"Ok," I said. 

"All done," said Charlie. And then: "Bedtime."

I helped him gather up his blankets and the worry beads and, after he brushed his teeth, tucked him in.

Half an hour later, I could still hear him and went into his room. Charlie had covered himself completely in one of his fleece blankets. He pulled the blanket down from his face on hearing me and said:

"Brown dog."

"What about the black one?" I asked.

"Black dog. Brown dog."

Once I had retrieved the dogs from a Top Secret Hiding Place (I had already sneaked out and pulled them out of the garbage can), they were soon positioned with their tails towards Charlie, who was asleep in a matter of minutes.

Charlie has thrown away prized possessions (like his iPod and headphones, a few months ago) before. There's a bit more going on with this curious incident of the dogs, though, I think. Charlie definitely seemed affected by seeing the golden retriever go about her business on the sidewalk and then looking at him so intently: Maybe finding dogs doing such other things made him wary of his (albeit toy) dogs? And the "brown dog" looks very much a Golden Retriever pup Charlie and I saw on the internet.

After threw away his iPod, I snuck it out of the garbage and hid it in, though not (as you may gather) very well. I think I'll have to keep an eye on those two dogs for the nonce, and on the garbage can. Should the dogs go missing again, I'll know whodunit but as for why he dunit---that's still a mystery of a truly curious kind. 


sarah schuman

I do the same thing with my son's things tat he wants "gone". Finding a great hiding place and of course remembering where they are at is a whole other story.

It is so interesting how both your son and mine use pretend objects to imitate / mold a specific situation. I sometimes think my son memory of specific thoughts is comforting. Be regards to you and your family on such a chilly day back east. :)

sarah schuman

the tat is suppose to be "that"


It's too bad that Charlie is so unnerved by dogs. If he could get past his fear and stroke a gentle, friendly poodle, for instance, he'd find that the feel of their soft, warm hair (poodles have hair, not fur) is absolutely lovely, a lot like the fleece blankets and hoodies that he likes so much.


My son does the same thing. With a very treasured, loved item, he suddenly wants to get rid of it. He won't throw it in the garbage, but will throw it into a hiding place. I'm mystified, too. Something definitely going on. But ... what?


I don't know really what to say about the dog thing - most Fidos around here are just out to have their walk, but I do notice that many of the owners around here bring them to the street side of the sidewalk and have them sit when we are on a walk until we pass, (maybe a dog owner can fill me in on what the thought is there - I think it's interesting). Also almost all dogs we've encountered are pretty sociable or just curious, but I am cautious myself because there was one who gave all the appearances of being a nice friendly mutt, albeit one sans owner, and then took a bite out of one of my daughter's therapists causing us to spend several hours in the ER and her with rabies shots and a scar. Not an indictment, just an event. So it leaves me kind of wondering how/what dog skills to teach my daughter.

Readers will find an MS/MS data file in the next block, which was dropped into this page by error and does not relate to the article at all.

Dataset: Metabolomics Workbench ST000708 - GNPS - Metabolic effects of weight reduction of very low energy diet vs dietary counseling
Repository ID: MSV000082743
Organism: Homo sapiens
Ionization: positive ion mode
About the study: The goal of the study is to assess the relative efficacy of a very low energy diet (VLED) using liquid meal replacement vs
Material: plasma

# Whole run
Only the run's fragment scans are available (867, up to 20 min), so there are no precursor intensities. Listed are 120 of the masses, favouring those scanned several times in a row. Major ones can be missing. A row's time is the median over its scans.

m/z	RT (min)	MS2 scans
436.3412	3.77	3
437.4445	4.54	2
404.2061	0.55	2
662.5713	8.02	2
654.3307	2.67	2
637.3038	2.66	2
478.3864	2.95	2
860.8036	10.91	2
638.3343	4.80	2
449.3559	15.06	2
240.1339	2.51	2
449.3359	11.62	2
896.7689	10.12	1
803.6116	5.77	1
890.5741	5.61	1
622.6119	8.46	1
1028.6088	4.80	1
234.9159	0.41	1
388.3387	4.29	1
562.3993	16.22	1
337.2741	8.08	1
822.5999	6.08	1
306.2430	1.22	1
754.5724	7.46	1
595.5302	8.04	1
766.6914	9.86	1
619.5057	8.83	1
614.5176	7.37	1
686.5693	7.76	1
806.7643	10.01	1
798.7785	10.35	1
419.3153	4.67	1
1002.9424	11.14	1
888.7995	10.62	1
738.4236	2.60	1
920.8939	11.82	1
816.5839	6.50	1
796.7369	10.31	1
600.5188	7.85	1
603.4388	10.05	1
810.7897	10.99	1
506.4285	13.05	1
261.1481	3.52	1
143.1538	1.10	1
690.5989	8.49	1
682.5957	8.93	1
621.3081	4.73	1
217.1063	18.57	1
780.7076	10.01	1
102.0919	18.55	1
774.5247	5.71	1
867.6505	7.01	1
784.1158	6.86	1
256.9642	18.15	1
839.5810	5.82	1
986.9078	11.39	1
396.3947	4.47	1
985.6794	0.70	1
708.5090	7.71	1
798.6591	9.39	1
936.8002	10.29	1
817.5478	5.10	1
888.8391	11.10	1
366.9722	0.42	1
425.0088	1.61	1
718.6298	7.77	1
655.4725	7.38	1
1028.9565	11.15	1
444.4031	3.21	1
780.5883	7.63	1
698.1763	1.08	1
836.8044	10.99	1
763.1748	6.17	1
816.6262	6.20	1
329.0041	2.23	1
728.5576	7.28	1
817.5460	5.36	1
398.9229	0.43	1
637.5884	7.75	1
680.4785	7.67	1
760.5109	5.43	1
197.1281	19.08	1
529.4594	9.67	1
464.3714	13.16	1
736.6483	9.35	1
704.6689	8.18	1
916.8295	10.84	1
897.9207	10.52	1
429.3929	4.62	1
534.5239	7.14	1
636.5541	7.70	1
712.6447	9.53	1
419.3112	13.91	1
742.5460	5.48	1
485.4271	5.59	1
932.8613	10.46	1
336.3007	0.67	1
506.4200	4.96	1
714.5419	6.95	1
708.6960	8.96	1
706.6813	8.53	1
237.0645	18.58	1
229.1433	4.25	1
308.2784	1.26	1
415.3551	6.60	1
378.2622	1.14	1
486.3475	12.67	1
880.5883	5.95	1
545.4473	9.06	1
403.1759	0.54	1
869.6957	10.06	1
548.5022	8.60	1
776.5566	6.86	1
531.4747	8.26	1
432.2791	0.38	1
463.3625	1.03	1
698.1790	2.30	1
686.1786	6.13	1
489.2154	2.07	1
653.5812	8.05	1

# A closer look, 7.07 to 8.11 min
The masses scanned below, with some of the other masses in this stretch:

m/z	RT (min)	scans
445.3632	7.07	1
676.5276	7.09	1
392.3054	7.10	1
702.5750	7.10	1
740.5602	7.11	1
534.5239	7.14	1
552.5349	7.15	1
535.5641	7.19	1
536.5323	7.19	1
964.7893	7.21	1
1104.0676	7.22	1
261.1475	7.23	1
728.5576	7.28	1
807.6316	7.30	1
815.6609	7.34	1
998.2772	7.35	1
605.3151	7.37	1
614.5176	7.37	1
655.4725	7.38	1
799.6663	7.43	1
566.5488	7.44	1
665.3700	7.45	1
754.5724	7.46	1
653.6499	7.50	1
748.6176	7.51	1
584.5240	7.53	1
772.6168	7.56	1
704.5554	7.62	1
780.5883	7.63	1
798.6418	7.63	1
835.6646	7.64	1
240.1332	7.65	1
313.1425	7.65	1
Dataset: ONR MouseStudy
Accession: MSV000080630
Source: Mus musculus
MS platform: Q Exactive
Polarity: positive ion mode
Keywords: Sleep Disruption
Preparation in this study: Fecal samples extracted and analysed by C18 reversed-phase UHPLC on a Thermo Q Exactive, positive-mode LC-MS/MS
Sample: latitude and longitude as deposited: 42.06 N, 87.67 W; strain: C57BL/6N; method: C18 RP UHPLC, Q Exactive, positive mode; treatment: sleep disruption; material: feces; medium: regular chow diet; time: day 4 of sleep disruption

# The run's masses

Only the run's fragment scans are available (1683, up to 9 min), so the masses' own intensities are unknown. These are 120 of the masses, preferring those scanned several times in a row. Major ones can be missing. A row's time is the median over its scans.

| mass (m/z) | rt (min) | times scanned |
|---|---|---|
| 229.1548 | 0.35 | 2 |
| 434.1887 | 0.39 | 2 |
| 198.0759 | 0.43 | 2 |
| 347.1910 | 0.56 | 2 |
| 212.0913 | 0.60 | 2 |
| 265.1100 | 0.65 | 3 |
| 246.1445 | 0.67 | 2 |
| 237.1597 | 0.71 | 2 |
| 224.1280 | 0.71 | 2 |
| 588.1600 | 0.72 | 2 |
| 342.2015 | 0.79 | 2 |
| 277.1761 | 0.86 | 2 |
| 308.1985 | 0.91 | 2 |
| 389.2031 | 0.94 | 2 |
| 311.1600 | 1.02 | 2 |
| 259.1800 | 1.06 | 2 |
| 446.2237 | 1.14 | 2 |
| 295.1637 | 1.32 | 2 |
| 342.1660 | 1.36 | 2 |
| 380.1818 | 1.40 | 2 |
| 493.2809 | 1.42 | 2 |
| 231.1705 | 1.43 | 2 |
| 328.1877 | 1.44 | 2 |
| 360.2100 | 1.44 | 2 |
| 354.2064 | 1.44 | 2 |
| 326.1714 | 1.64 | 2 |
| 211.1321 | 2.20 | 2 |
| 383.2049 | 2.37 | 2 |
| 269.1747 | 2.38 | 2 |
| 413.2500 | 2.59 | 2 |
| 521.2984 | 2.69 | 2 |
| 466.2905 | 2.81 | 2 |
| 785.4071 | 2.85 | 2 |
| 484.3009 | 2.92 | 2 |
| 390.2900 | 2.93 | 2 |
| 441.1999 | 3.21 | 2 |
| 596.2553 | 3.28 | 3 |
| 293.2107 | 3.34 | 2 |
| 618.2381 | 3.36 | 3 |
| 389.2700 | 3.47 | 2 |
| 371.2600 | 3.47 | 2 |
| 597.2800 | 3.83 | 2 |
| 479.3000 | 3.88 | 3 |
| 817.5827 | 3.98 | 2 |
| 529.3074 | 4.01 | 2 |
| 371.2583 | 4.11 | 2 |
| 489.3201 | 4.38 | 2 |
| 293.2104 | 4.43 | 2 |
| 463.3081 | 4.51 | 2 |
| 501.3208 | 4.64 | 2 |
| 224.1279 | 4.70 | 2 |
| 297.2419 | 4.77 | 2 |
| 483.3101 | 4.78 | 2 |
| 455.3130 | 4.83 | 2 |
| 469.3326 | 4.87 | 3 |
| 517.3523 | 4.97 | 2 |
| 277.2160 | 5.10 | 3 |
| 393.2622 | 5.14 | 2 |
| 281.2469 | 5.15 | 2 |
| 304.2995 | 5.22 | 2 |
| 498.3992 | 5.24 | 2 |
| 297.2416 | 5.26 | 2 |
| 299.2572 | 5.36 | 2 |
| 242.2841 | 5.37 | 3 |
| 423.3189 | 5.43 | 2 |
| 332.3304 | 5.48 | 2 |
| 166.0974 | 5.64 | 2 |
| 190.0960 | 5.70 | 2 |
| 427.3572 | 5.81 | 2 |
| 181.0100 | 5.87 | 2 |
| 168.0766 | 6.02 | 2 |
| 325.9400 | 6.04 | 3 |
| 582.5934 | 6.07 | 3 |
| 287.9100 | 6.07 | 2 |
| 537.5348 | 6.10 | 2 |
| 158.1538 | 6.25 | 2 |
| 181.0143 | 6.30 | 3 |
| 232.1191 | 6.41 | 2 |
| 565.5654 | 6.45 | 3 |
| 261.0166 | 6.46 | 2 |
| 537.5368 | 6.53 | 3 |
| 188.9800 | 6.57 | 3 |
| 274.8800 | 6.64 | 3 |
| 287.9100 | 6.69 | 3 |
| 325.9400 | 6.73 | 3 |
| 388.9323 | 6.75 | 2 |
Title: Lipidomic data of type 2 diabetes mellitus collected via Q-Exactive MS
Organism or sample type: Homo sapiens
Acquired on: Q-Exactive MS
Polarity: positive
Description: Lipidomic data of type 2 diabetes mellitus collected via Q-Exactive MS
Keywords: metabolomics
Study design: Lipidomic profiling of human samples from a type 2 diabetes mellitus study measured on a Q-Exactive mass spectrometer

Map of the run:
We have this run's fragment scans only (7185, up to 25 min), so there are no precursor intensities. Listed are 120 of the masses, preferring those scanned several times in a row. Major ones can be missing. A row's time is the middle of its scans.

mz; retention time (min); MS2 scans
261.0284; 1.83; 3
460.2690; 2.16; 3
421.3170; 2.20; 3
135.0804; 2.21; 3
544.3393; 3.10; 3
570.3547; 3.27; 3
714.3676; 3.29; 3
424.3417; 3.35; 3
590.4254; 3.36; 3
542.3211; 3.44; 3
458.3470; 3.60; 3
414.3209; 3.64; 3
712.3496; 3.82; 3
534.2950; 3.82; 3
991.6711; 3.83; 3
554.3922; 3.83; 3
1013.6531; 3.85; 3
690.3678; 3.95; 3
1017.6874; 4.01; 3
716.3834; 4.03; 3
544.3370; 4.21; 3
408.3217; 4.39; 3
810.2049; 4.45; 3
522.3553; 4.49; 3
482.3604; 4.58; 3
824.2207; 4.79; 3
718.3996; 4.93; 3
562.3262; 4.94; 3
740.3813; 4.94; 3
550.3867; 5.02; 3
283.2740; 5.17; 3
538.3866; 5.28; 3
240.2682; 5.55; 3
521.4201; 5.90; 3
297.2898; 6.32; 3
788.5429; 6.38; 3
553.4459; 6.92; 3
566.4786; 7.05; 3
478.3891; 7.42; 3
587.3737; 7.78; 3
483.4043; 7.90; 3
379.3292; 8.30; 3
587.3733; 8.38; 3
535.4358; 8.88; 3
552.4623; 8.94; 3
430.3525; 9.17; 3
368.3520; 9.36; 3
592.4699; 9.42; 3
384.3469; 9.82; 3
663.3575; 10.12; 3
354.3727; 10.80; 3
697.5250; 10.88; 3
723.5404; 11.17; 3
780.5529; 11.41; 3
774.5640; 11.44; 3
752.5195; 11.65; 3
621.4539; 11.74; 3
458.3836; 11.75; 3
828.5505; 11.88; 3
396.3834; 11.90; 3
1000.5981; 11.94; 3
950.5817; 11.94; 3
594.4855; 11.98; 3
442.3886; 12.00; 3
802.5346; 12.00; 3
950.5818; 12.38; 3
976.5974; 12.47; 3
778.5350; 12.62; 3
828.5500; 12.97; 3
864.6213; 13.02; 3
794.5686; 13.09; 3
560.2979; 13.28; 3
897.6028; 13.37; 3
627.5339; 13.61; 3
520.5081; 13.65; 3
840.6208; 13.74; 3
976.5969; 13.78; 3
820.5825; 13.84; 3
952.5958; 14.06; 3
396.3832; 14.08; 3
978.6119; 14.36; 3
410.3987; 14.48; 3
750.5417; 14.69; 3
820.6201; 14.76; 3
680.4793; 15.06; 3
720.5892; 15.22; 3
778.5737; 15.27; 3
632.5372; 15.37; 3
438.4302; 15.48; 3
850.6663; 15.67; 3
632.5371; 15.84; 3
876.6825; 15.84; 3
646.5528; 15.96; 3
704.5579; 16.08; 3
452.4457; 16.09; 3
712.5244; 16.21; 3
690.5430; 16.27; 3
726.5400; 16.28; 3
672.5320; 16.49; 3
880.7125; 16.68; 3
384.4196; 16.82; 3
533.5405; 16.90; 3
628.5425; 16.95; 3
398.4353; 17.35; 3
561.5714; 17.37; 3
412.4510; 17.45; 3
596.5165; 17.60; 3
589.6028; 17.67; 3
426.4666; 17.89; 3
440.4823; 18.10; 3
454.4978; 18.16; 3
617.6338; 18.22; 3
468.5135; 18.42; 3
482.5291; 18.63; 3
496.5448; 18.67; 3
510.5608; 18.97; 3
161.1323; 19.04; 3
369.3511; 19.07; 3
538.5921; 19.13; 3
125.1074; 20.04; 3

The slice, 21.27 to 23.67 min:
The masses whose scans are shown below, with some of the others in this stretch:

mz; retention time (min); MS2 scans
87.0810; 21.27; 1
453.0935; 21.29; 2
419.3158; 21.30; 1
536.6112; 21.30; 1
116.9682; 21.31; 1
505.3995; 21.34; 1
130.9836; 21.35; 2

That all said - since the nemesis is trapped in his electric fence, is there a way to ggrraadduuaallllyy move in proximity, not even all on the same day? Does it make any difference, say, if you or Jim got really close to the nemesis dog when it's enclosed and demonstrated that it was copacetic, while the other parent stayed with Charlie that comfortable distance away and watched and/or explained? Just a question, not advice. And I wondered if anyone you knew had one of those friendly dogs who seem to tolerate almost anything kids do to them? One thing that helped is that our neighbors have a dog who is so laid back that the kids practically use her as a beanbag chair and the dog remains completely mellow. That seems like a good kind of dog to help break the ice. Just thinking aloud - also not advice.

Just a question: are black dog and brown dog still on the "outs"?

Kristina Chew

They're no longer Charlie's boon bedtime companions but as revealed in the latest post, they have again escaped the garbage bin fate.